What exactly is an abstract array? (Deciding how to dispatch)

I am trying to find out what the going definition for an AbstractArray is in order to properly choose how to dispatch. As usual, this is best understood by an example. Let’s look at two different ways of writing “the same code”.

for i in number_of_iterations
  du = f(t,u)
  u += dt*du
  t += dt
# Make a cache for du
for i in number_of_iterations
  f!(t,u,du) # update `du` inplace
  u .+= dt.*du
  t += dt

(Yes, for those who know differential equations, this is the Euler method)

If one is doing standard computing and working on arrays, the second method is clearly better because it gets rid of the temporary arrays. However, since I want to provide both support for a broad array of types and good performance, I provide both versions for each method (and there are some good examples which need the first method).

And that’s where the problem comes in. If I only had one method, I would duck type it and leave it for people to see if it works on their weird type. I am kind of thinking that the way to distinguish between the two is by AbstractArray, but I am wondering if that is specific enough. Specifically, the second one will work on (and be faster) any mutable type which implements broadcasting. Is that what an AbstractArray is? Or is there a slightly more general trait I can be dispatching on?

[@dlfivefifty would you mind chiming in on how a Fun fits in? Are they more array-like and should be using the second version in some form?]

Seems easier to just have this decision be made from a user option instead of trying to use dispatch for it. Maybe an inplace = true kw or something.

why not just a version with or without !? (just curious)

An AbstractArray can be read-only. e.g. a Range like 1:3 is an AbstractArray but is immutable. For the methods an array type should implement, see: http://docs.julialang.org/en/latest/manual/arrays.html#Implementation-1

To get a mutable array of the same shape/eltype as a given A::AbstractArray, you use similar(A), or copy!(similar(A), A) to make a mutable copy. In your case, the usual style would be to define both an out-of-place function foo and an in-place function foo!, e.g.:

function foo!(u)
    for ...
       u .+= ....
    return u
foo(u::AbstractArray) = foo!(copy!(similar(u), u))
foo(u) = foo!(collect(u)) # handle arbitrary iterable u

That last version, with defining the foo! type and then another version that does foo on a copy seems really ideomatic in julia code, at least it is a design pattern I have encountered numerous times.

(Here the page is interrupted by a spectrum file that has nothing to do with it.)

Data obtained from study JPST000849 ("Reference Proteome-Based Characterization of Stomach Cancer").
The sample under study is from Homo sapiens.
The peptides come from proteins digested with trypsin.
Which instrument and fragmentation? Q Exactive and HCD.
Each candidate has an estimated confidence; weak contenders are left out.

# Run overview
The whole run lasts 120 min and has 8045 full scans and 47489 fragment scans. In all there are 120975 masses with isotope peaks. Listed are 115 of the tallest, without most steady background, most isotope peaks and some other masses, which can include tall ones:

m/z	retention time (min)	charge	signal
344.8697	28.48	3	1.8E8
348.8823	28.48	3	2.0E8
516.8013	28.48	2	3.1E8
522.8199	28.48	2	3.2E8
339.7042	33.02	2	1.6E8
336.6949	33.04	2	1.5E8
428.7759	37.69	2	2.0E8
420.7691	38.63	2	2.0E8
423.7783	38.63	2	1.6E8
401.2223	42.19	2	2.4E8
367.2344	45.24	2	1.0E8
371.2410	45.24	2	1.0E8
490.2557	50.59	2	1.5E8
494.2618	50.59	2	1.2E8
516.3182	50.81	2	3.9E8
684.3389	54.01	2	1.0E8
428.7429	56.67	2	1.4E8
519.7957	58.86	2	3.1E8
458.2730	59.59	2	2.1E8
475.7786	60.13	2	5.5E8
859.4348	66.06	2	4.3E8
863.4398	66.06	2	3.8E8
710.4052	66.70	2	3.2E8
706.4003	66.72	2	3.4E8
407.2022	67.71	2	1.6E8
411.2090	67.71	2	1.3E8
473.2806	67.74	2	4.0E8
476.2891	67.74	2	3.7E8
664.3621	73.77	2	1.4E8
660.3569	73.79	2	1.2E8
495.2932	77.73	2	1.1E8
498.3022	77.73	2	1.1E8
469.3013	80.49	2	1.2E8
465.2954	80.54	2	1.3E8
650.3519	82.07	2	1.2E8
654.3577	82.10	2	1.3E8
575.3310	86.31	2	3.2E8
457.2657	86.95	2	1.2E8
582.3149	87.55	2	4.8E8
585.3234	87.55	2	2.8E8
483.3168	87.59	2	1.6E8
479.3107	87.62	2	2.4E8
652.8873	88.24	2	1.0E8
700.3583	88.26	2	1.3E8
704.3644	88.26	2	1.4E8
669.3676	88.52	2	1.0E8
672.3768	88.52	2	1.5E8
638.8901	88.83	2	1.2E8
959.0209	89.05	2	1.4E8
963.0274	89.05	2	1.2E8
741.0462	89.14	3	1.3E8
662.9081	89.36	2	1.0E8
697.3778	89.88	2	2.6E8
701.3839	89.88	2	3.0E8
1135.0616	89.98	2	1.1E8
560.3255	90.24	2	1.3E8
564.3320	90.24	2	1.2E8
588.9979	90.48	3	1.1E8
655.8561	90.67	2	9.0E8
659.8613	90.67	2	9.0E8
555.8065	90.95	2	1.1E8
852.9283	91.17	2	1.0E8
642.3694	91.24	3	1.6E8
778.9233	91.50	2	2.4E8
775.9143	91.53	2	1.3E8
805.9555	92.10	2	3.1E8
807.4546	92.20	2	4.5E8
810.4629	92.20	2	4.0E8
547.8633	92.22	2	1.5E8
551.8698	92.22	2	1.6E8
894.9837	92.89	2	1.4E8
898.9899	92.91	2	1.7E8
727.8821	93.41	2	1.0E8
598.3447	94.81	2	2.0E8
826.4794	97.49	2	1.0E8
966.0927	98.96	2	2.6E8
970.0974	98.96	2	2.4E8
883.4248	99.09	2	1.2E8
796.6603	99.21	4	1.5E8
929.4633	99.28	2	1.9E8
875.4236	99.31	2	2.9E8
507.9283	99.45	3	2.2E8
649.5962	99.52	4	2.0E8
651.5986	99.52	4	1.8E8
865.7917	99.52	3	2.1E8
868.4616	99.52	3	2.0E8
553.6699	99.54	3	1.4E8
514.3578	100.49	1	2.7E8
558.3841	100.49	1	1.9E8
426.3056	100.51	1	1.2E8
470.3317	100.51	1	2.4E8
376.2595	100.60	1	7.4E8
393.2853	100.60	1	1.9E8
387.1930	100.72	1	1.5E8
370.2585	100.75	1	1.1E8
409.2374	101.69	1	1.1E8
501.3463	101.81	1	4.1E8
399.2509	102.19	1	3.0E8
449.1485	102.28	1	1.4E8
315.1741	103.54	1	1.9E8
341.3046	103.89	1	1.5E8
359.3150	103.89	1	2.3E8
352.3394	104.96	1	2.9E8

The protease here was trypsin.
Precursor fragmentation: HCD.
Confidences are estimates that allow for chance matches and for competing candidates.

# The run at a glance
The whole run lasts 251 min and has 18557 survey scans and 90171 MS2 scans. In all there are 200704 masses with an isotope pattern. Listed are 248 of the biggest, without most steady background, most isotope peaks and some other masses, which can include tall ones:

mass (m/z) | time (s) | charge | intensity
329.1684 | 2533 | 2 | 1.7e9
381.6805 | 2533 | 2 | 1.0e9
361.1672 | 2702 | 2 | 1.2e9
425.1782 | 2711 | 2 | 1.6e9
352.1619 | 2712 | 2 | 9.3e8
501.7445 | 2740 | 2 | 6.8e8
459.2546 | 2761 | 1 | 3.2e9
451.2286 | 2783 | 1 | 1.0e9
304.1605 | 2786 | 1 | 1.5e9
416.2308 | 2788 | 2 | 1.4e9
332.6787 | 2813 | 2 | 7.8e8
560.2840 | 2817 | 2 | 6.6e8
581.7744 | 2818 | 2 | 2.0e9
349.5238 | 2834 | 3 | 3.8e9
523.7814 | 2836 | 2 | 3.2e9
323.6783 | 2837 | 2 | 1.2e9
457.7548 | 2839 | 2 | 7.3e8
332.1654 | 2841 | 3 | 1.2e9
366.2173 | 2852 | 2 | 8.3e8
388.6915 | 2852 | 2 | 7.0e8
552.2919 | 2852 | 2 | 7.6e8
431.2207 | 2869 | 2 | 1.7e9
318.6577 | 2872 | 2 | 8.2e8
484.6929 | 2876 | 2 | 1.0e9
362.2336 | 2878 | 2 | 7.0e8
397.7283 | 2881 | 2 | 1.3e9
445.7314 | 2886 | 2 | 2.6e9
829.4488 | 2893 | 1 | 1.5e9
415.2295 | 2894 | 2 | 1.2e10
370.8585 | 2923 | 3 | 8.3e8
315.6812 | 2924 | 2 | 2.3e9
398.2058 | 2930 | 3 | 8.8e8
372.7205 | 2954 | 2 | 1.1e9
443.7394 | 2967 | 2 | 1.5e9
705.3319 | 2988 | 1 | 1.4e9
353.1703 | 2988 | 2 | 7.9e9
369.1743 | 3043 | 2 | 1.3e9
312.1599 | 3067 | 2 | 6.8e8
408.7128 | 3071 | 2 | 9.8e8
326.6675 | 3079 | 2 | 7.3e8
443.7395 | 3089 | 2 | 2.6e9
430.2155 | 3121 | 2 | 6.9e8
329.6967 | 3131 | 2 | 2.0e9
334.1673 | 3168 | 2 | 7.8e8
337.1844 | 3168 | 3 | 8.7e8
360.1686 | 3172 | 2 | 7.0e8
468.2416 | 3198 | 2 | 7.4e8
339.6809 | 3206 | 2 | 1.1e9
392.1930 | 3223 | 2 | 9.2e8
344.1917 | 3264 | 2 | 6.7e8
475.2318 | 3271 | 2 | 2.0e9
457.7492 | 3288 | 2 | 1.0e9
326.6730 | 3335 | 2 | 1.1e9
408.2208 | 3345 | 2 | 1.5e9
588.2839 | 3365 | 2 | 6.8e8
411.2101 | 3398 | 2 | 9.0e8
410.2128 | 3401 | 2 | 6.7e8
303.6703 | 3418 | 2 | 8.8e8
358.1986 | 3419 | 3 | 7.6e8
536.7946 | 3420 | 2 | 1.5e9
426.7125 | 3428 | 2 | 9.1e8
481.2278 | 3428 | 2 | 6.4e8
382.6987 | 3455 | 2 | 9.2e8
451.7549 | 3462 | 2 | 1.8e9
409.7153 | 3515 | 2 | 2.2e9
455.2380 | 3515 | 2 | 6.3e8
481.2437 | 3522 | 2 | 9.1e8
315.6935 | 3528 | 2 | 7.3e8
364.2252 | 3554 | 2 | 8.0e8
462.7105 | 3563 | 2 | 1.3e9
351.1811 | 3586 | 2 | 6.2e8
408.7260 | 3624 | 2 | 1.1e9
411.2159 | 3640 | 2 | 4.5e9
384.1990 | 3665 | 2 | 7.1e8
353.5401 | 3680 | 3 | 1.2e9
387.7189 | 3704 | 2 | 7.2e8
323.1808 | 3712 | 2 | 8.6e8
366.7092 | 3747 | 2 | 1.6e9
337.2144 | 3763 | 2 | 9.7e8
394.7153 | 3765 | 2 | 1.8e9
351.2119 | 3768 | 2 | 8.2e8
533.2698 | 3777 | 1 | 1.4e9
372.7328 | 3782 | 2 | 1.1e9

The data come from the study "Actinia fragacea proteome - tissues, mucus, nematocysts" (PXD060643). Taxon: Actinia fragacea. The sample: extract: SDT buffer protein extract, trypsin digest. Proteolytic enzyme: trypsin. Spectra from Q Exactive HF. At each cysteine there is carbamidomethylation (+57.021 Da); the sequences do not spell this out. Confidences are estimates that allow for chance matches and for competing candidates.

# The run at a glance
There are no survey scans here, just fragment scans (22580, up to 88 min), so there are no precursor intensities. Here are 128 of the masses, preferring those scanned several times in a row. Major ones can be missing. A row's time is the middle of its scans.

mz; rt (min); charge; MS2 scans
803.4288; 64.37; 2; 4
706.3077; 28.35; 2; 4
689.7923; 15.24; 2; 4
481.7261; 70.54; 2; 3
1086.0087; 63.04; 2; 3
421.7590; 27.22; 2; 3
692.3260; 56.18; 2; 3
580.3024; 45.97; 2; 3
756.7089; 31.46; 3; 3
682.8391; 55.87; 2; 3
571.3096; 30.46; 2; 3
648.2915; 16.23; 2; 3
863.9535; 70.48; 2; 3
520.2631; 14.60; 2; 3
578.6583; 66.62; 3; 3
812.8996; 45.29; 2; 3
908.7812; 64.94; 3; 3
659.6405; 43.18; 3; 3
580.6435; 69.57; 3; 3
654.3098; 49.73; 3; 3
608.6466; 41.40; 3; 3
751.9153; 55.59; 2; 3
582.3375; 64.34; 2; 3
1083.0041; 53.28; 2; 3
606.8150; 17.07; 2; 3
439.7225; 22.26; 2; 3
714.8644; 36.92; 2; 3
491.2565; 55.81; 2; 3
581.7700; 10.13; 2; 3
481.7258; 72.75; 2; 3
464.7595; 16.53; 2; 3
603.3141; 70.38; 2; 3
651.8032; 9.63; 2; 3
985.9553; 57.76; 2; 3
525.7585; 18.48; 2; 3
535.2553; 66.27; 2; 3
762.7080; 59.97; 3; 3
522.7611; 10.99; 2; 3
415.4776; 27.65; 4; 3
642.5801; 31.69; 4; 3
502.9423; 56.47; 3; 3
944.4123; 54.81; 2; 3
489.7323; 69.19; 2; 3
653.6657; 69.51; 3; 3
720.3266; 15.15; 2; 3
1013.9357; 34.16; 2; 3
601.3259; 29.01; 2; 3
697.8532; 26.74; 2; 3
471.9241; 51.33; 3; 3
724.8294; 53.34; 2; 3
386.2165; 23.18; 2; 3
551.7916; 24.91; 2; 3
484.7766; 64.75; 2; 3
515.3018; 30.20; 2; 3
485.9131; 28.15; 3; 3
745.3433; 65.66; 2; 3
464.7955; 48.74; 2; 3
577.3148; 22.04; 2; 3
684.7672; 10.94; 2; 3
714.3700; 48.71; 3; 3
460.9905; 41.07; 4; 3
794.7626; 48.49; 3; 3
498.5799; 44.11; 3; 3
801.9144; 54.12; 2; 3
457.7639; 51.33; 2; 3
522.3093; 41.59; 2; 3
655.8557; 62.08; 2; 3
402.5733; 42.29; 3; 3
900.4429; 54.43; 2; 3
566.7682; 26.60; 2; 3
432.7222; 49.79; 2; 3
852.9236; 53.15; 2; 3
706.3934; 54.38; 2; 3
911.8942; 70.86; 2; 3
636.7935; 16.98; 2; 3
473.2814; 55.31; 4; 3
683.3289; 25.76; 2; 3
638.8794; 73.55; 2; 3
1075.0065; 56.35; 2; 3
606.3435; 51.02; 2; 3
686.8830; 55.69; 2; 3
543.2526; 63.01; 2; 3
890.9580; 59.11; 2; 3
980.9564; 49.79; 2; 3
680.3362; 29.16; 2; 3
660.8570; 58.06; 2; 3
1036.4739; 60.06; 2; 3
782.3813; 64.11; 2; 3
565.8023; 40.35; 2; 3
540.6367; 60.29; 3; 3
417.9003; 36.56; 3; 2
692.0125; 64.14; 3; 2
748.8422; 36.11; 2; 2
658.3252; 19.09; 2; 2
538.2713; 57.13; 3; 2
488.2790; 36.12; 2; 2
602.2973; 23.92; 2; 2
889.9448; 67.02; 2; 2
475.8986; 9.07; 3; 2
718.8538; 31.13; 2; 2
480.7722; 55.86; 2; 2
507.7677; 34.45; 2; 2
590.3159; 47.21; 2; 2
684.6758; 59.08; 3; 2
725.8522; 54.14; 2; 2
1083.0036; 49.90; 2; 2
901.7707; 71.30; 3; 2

Is the above way of coding this functionality the preferred / most ideomatic? I am wondering whether just a short function mcopy(u) = copy!(similar(u, u)) would be useful, or even a macro that could be applied to foo! that would produce the relevant foos? I could definitely see myself tripping over not realizing that an array may be immutable, i.e. I have expressions like foo(u) = foo!(copy(u)) many places in my code.

That really convinces me that I was trying to be too fancy and should choose the style based off of the user input. I already place a type-parameter inplace on the problem definition when it’s created (by counting args of the dispatch with the most args, the very much so most common case is to have only one dispatch or have many which add things like Jacobians so that heuristic works very well here). As @kristoffer.carlsson suggests, I should just use that to dispatch instead of some other criteria. Normally I would use something like @stevengj’s proposal, but in this case I want to guerentee that output types match the user’s input types which that violates (but in most places, the convenience is good).

Also, to truly do this for AbstractArrays, you need something more than copy!. I have recursivecopy! in RecursiveArrayTools.jl for doing something like this, because the above breaks on Vector{Vector} etc. I guess that’s another reason why users should be able to choose the form themselves.

Thanks for steering me in the new direction. I think I got stuck for a bit on one silly idea!

Actually, there is a function Base.copymutable(u) that does exactly this, with the bonus that it gives collect(u) for generic iterable types. (See fix and consolidate uses of copy(a) and copy(similar(a),a) in to copymutable(a) by stevengj · Pull Request #16620 · JuliaLang/julia · GitHub) Maybe it should be exported?

1 Like

Funs should work with either form. They are not “array-like” however as there is no getindex.

(Originally, as in chebfun, they were treated as continuously indexed vectors, so getindex was used for function evaluation, and .* was mandatory for multiplication. This analogy was dropped as it wasn’t very intuitive and overloading array interface routines caused issues.)

If (as suggested I think?) that a preferred design pattern is to generally aim to define an inplace foo!(u) and then define a foo(u) = foo!(copymutable(u)), then yes, it would be a great convenience if that was exported :slight_smile:

Oh okay, so they don’t index but still broadcast? Anything that can index can broadcast, right? So boradcast is strictly more general?

[Yeah, the decision is to choose the form via the user given function. This is too subtle to accuracy predict.]

Correct. The support for broadcasting was thrown in per @stevengj’s request, so probably a bit more thought could go into it. For example, boh the broadcasting and non-broadcasting syntax (exp(f) vs exp.(f)) mean the same thing though they use different algorithms.